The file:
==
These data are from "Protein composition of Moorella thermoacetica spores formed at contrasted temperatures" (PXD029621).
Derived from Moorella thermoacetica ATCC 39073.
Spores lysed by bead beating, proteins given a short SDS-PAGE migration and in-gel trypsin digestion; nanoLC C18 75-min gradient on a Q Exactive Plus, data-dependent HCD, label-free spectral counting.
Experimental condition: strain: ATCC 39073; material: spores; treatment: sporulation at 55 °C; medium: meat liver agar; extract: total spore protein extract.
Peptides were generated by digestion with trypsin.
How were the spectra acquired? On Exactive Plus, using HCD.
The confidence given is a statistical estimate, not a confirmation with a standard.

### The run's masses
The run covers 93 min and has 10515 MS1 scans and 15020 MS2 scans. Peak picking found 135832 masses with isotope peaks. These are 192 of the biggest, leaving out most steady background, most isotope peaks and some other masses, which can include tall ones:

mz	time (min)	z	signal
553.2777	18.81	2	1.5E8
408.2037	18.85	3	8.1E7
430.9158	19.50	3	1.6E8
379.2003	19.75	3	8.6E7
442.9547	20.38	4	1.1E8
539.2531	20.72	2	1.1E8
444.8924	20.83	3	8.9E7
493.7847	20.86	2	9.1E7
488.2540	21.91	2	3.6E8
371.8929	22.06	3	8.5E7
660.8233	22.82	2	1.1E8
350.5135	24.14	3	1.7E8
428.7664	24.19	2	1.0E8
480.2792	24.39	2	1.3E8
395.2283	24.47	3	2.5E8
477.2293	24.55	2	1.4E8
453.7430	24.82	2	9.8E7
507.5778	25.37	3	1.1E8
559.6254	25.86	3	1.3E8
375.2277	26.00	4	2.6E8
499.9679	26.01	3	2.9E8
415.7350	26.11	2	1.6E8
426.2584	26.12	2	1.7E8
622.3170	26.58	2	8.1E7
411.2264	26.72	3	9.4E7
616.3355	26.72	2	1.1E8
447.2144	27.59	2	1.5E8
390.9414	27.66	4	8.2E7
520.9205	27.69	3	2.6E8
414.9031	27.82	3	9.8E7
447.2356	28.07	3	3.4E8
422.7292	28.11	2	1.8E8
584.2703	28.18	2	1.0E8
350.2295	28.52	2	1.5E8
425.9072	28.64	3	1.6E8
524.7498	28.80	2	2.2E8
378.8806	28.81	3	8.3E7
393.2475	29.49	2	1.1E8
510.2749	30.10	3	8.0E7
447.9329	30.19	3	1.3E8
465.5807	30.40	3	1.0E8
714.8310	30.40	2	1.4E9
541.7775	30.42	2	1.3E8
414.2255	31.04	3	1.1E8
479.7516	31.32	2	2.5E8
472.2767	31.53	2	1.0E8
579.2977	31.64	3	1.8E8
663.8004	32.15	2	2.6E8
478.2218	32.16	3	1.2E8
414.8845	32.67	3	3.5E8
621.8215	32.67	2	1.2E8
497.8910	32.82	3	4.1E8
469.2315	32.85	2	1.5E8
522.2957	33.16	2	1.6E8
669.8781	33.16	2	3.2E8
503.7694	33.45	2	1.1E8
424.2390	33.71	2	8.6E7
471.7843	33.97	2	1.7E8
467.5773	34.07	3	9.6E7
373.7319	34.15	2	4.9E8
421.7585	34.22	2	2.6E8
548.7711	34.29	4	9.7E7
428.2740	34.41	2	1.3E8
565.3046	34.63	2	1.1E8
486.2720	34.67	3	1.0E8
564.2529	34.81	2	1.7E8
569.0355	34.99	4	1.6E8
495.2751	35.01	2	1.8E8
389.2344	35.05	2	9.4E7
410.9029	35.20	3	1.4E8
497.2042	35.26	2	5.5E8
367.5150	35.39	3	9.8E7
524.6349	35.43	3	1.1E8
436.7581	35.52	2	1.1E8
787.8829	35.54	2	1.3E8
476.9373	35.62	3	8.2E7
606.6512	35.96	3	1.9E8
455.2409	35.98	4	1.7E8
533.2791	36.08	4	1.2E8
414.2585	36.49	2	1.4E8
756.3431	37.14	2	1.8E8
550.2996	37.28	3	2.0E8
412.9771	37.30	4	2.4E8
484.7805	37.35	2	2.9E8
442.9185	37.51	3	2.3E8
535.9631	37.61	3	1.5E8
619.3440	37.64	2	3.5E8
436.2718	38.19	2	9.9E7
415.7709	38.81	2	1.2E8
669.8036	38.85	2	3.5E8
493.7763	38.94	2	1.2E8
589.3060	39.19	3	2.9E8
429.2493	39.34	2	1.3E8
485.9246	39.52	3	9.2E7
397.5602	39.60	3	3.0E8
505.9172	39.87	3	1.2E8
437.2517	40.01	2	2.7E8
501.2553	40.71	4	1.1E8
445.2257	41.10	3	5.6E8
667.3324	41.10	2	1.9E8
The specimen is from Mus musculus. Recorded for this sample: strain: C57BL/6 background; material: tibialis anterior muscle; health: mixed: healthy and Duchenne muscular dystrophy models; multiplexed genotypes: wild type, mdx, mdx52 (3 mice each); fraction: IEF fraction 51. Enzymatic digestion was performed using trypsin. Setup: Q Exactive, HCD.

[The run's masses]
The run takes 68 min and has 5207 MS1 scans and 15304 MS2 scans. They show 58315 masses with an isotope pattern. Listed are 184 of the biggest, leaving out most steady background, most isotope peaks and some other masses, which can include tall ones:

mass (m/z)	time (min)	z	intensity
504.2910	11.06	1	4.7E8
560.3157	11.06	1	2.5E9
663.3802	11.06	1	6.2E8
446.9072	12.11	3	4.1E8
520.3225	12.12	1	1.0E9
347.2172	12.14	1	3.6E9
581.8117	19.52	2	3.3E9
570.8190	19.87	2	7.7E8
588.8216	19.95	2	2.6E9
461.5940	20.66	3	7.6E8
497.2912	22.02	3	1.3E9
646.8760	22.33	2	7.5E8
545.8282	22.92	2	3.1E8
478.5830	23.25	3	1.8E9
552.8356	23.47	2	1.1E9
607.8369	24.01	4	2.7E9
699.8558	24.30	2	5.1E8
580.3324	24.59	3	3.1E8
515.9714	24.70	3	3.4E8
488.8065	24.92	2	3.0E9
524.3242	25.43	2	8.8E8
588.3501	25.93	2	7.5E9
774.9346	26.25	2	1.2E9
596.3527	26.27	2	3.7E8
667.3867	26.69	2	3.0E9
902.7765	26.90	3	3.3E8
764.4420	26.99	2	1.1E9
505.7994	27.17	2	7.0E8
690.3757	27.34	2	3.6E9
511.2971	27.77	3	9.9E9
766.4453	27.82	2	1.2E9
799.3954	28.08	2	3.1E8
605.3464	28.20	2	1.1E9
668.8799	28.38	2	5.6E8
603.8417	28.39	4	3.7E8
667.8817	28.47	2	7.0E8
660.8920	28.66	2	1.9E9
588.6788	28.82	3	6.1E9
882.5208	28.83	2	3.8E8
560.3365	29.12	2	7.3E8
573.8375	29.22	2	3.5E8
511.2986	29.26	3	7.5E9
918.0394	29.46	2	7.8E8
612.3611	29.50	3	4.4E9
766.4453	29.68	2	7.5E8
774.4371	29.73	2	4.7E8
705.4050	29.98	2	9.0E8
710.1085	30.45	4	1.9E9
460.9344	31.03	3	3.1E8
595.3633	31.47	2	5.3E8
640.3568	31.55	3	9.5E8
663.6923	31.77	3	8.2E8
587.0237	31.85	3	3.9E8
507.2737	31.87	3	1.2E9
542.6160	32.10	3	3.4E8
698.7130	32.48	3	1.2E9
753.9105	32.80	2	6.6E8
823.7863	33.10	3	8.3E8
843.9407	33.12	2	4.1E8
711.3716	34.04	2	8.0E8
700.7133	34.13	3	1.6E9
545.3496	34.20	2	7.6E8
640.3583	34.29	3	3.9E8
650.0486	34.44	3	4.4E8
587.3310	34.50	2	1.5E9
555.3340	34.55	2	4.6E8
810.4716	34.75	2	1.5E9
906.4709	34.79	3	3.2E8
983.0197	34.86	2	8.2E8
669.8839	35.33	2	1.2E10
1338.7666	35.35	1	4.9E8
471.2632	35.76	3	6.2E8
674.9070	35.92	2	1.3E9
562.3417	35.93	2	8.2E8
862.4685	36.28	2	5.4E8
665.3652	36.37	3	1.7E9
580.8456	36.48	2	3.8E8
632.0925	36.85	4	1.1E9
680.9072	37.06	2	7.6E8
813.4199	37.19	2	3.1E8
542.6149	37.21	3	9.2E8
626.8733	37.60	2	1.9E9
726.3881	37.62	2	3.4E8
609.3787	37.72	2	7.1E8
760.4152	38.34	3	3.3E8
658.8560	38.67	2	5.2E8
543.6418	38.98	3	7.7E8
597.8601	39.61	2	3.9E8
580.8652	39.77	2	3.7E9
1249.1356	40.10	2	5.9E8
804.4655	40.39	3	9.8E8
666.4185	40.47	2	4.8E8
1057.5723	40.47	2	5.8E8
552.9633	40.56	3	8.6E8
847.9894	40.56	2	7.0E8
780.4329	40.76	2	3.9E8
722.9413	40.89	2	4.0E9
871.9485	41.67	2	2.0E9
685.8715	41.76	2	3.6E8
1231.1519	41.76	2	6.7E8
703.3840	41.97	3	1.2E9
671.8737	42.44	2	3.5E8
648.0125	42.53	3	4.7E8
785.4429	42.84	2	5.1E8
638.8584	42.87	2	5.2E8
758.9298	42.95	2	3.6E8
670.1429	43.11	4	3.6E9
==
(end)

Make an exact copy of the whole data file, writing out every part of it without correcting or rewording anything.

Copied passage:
These data are from "Protein composition of Moorella thermoacetica spores formed at contrasted temperatures" (PXD029621).
Derived from Moorella thermoacetica ATCC 39073.
Spores lysed by bead beating, proteins given a short SDS-PAGE migration and in-gel trypsin digestion; nanoLC C18 75-min gradient on a Q Exactive Plus, data-dependent HCD, label-free spectral counting.
Experimental condition: strain: ATCC 39073; material: spores; treatment: sporulation at 55 °C; medium: meat liver agar; extract: total spore protein extract.
Peptides were generated by digestion with trypsin.
How were the spectra acquired? On Exactive Plus, using HCD.
The confidence given is a statistical estimate, not a confirmation with a standard.

### The run's masses
The run covers 93 min and has 10515 MS1 scans and 15020 MS2 scans. Peak picking found 135832 masses with isotope peaks. These are 192 of the biggest, leaving out most steady background, most isotope peaks and some other masses, which can include tall ones:

mz	time (min)	z	signal
553.2777	18.81	2	1.5E8
408.2037	18.85	3	8.1E7
430.9158	19.50	3	1.6E8
379.2003	19.75	3	8.6E7
442.9547	20.38	4	1.1E8
539.2531	20.72	2	1.1E8
444.8924	20.83	3	8.9E7
493.7847	20.86	2	9.1E7
488.2540	21.91	2	3.6E8
371.8929	22.06	3	8.5E7
660.8233	22.82	2	1.1E8
350.5135	24.14	3	1.7E8
428.7664	24.19	2	1.0E8
480.2792	24.39	2	1.3E8
395.2283	24.47	3	2.5E8
477.2293	24.55	2	1.4E8
453.7430	24.82	2	9.8E7
507.5778	25.37	3	1.1E8
559.6254	25.86	3	1.3E8
375.2277	26.00	4	2.6E8
499.9679	26.01	3	2.9E8
415.7350	26.11	2	1.6E8
426.2584	26.12	2	1.7E8
622.3170	26.58	2	8.1E7
411.2264	26.72	3	9.4E7
616.3355	26.72	2	1.1E8
447.2144	27.59	2	1.5E8
390.9414	27.66	4	8.2E7
520.9205	27.69	3	2.6E8
414.9031	27.82	3	9.8E7
447.2356	28.07	3	3.4E8
422.7292	28.11	2	1.8E8
584.2703	28.18	2	1.0E8
350.2295	28.52	2	1.5E8
425.9072	28.64	3	1.6E8
524.7498	28.80	2	2.2E8
378.8806	28.81	3	8.3E7
393.2475	29.49	2	1.1E8
510.2749	30.10	3	8.0E7
447.9329	30.19	3	1.3E8
465.5807	30.40	3	1.0E8
714.8310	30.40	2	1.4E9
541.7775	30.42	2	1.3E8
414.2255	31.04	3	1.1E8
479.7516	31.32	2	2.5E8
472.2767	31.53	2	1.0E8
579.2977	31.64	3	1.8E8
663.8004	32.15	2	2.6E8
478.2218	32.16	3	1.2E8
414.8845	32.67	3	3.5E8
621.8215	32.67	2	1.2E8
497.8910	32.82	3	4.1E8
469.2315	32.85	2	1.5E8
522.2957	33.16	2	1.6E8
669.8781	33.16	2	3.2E8
503.7694	33.45	2	1.1E8
424.2390	33.71	2	8.6E7
471.7843	33.97	2	1.7E8
467.5773	34.07	3	9.6E7
373.7319	34.15	2	4.9E8
421.7585	34.22	2	2.6E8
548.7711	34.29	4	9.7E7
428.2740	34.41	2	1.3E8
565.3046	34.63	2	1.1E8
486.2720	34.67	3	1.0E8
564.2529	34.81	2	1.7E8
569.0355	34.99	4	1.6E8
495.2751	35.01	2	1.8E8
389.2344	35.05	2	9.4E7
410.9029	35.20	3	1.4E8
497.2042	35.26	2	5.5E8
367.5150	35.39	3	9.8E7
524.6349	35.43	3	1.1E8
436.7581	35.52	2	1.1E8
787.8829	35.54	2	1.3E8
476.9373	35.62	3	8.2E7
606.6512	35.96	3	1.9E8
455.2409	35.98	4	1.7E8
533.2791	36.08	4	1.2E8
414.2585	36.49	2	1.4E8
756.3431	37.14	2	1.8E8
550.2996	37.28	3	2.0E8
412.9771	37.30	4	2.4E8
484.7805	37.35	2	2.9E8
442.9185	37.51	3	2.3E8
535.9631	37.61	3	1.5E8
619.3440	37.64	2	3.5E8
436.2718	38.19	2	9.9E7
415.7709	38.81	2	1.2E8
669.8036	38.85	2	3.5E8
493.7763	38.94	2	1.2E8
589.3060	39.19	3	2.9E8
429.2493	39.34	2	1.3E8
485.9246	39.52	3	9.2E7
397.5602	39.60	3	3.0E8
505.9172	39.87	3	1.2E8
437.2517	40.01	2	2.7E8
501.2553	40.71	4	1.1E8
445.2257	41.10	3	5.6E8
667.3324	41.10	2	1.9E8
The specimen is from Mus musculus. Recorded for this sample: strain: C57BL/6 background; material: tibialis anterior muscle; health: mixed: healthy and Duchenne muscular dystrophy models; multiplexed genotypes: wild type, mdx, mdx52 (3 mice each); fraction: IEF fraction 51. Enzymatic digestion was performed using trypsin. Setup: Q Exactive, HCD.

[The run's masses]
The run takes 68 min and has 5207 MS1 scans and 15304 MS2 scans. They show 58315 masses with an isotope pattern. Listed are 184 of the biggest, leaving out most steady background, most isotope peaks and some other masses, which can include tall ones:

mass (m/z)	time (min)	z	intensity
504.2910	11.06	1	4.7E8
560.3157	11.06	1	2.5E9
663.3802	11.06	1	6.2E8
446.9072	12.11	3	4.1E8
520.3225	12.12	1	1.0E9
347.2172	12.14	1	3.6E9
581.8117	19.52	2	3.3E9
570.8190	19.87	2	7.7E8
588.8216	19.95	2	2.6E9
461.5940	20.66	3	7.6E8
497.2912	22.02	3	1.3E9
646.8760	22.33	2	7.5E8
545.8282	22.92	2	3.1E8
478.5830	23.25	3	1.8E9
552.8356	23.47	2	1.1E9
607.8369	24.01	4	2.7E9
699.8558	24.30	2	5.1E8
580.3324	24.59	3	3.1E8
515.9714	24.70	3	3.4E8
488.8065	24.92	2	3.0E9
524.3242	25.43	2	8.8E8
588.3501	25.93	2	7.5E9
774.9346	26.25	2	1.2E9
596.3527	26.27	2	3.7E8
667.3867	26.69	2	3.0E9
902.7765	26.90	3	3.3E8
764.4420	26.99	2	1.1E9
505.7994	27.17	2	7.0E8
690.3757	27.34	2	3.6E9
511.2971	27.77	3	9.9E9
766.4453	27.82	2	1.2E9
799.3954	28.08	2	3.1E8
605.3464	28.20	2	1.1E9
668.8799	28.38	2	5.6E8
603.8417	28.39	4	3.7E8
667.8817	28.47	2	7.0E8
660.8920	28.66	2	1.9E9
588.6788	28.82	3	6.1E9
882.5208	28.83	2	3.8E8
560.3365	29.12	2	7.3E8
573.8375	29.22	2	3.5E8
511.2986	29.26	3	7.5E9
918.0394	29.46	2	7.8E8
612.3611	29.50	3	4.4E9
766.4453	29.68	2	7.5E8
774.4371	29.73	2	4.7E8
705.4050	29.98	2	9.0E8
710.1085	30.45	4	1.9E9
460.9344	31.03	3	3.1E8
595.3633	31.47	2	5.3E8
640.3568	31.55	3	9.5E8
663.6923	31.77	3	8.2E8
587.0237	31.85	3	3.9E8
507.2737	31.87	3	1.2E9
542.6160	32.10	3	3.4E8
698.7130	32.48	3	1.2E9
753.9105	32.80	2	6.6E8
823.7863	33.10	3	8.3E8
843.9407	33.12	2	4.1E8
711.3716	34.04	2	8.0E8
700.7133	34.13	3	1.6E9
545.3496	34.20	2	7.6E8
640.3583	34.29	3	3.9E8
650.0486	34.44	3	4.4E8
587.3310	34.50	2	1.5E9
555.3340	34.55	2	4.6E8
810.4716	34.75	2	1.5E9
906.4709	34.79	3	3.2E8
983.0197	34.86	2	8.2E8
669.8839	35.33	2	1.2E10
1338.7666	35.35	1	4.9E8
471.2632	35.76	3	6.2E8
674.9070	35.92	2	1.3E9
562.3417	35.93	2	8.2E8
862.4685	36.28	2	5.4E8
665.3652	36.37	3	1.7E9
580.8456	36.48	2	3.8E8
632.0925	36.85	4	1.1E9
680.9072	37.06	2	7.6E8
813.4199	37.19	2	3.1E8
542.6149	37.21	3	9.2E8
626.8733	37.60	2	1.9E9
726.3881	37.62	2	3.4E8
609.3787	37.72	2	7.1E8
760.4152	38.34	3	3.3E8
658.8560	38.67	2	5.2E8
543.6418	38.98	3	7.7E8
597.8601	39.61	2	3.9E8
580.8652	39.77	2	3.7E9
1249.1356	40.10	2	5.9E8
804.4655	40.39	3	9.8E8
666.4185	40.47	2	4.8E8
1057.5723	40.47	2	5.8E8
552.9633	40.56	3	8.6E8
847.9894	40.56	2	7.0E8
780.4329	40.76	2	3.9E8
722.9413	40.89	2	4.0E9
871.9485	41.67	2	2.0E9
685.8715	41.76	2	3.6E8
1231.1519	41.76	2	6.7E8
703.3840	41.97	3	1.2E9
671.8737	42.44	2	3.5E8
648.0125	42.53	3	4.7E8
785.4429	42.84	2	5.1E8
638.8584	42.87	2	5.2E8
758.9298	42.95	2	3.6E8
670.1429	43.11	4	3.6E9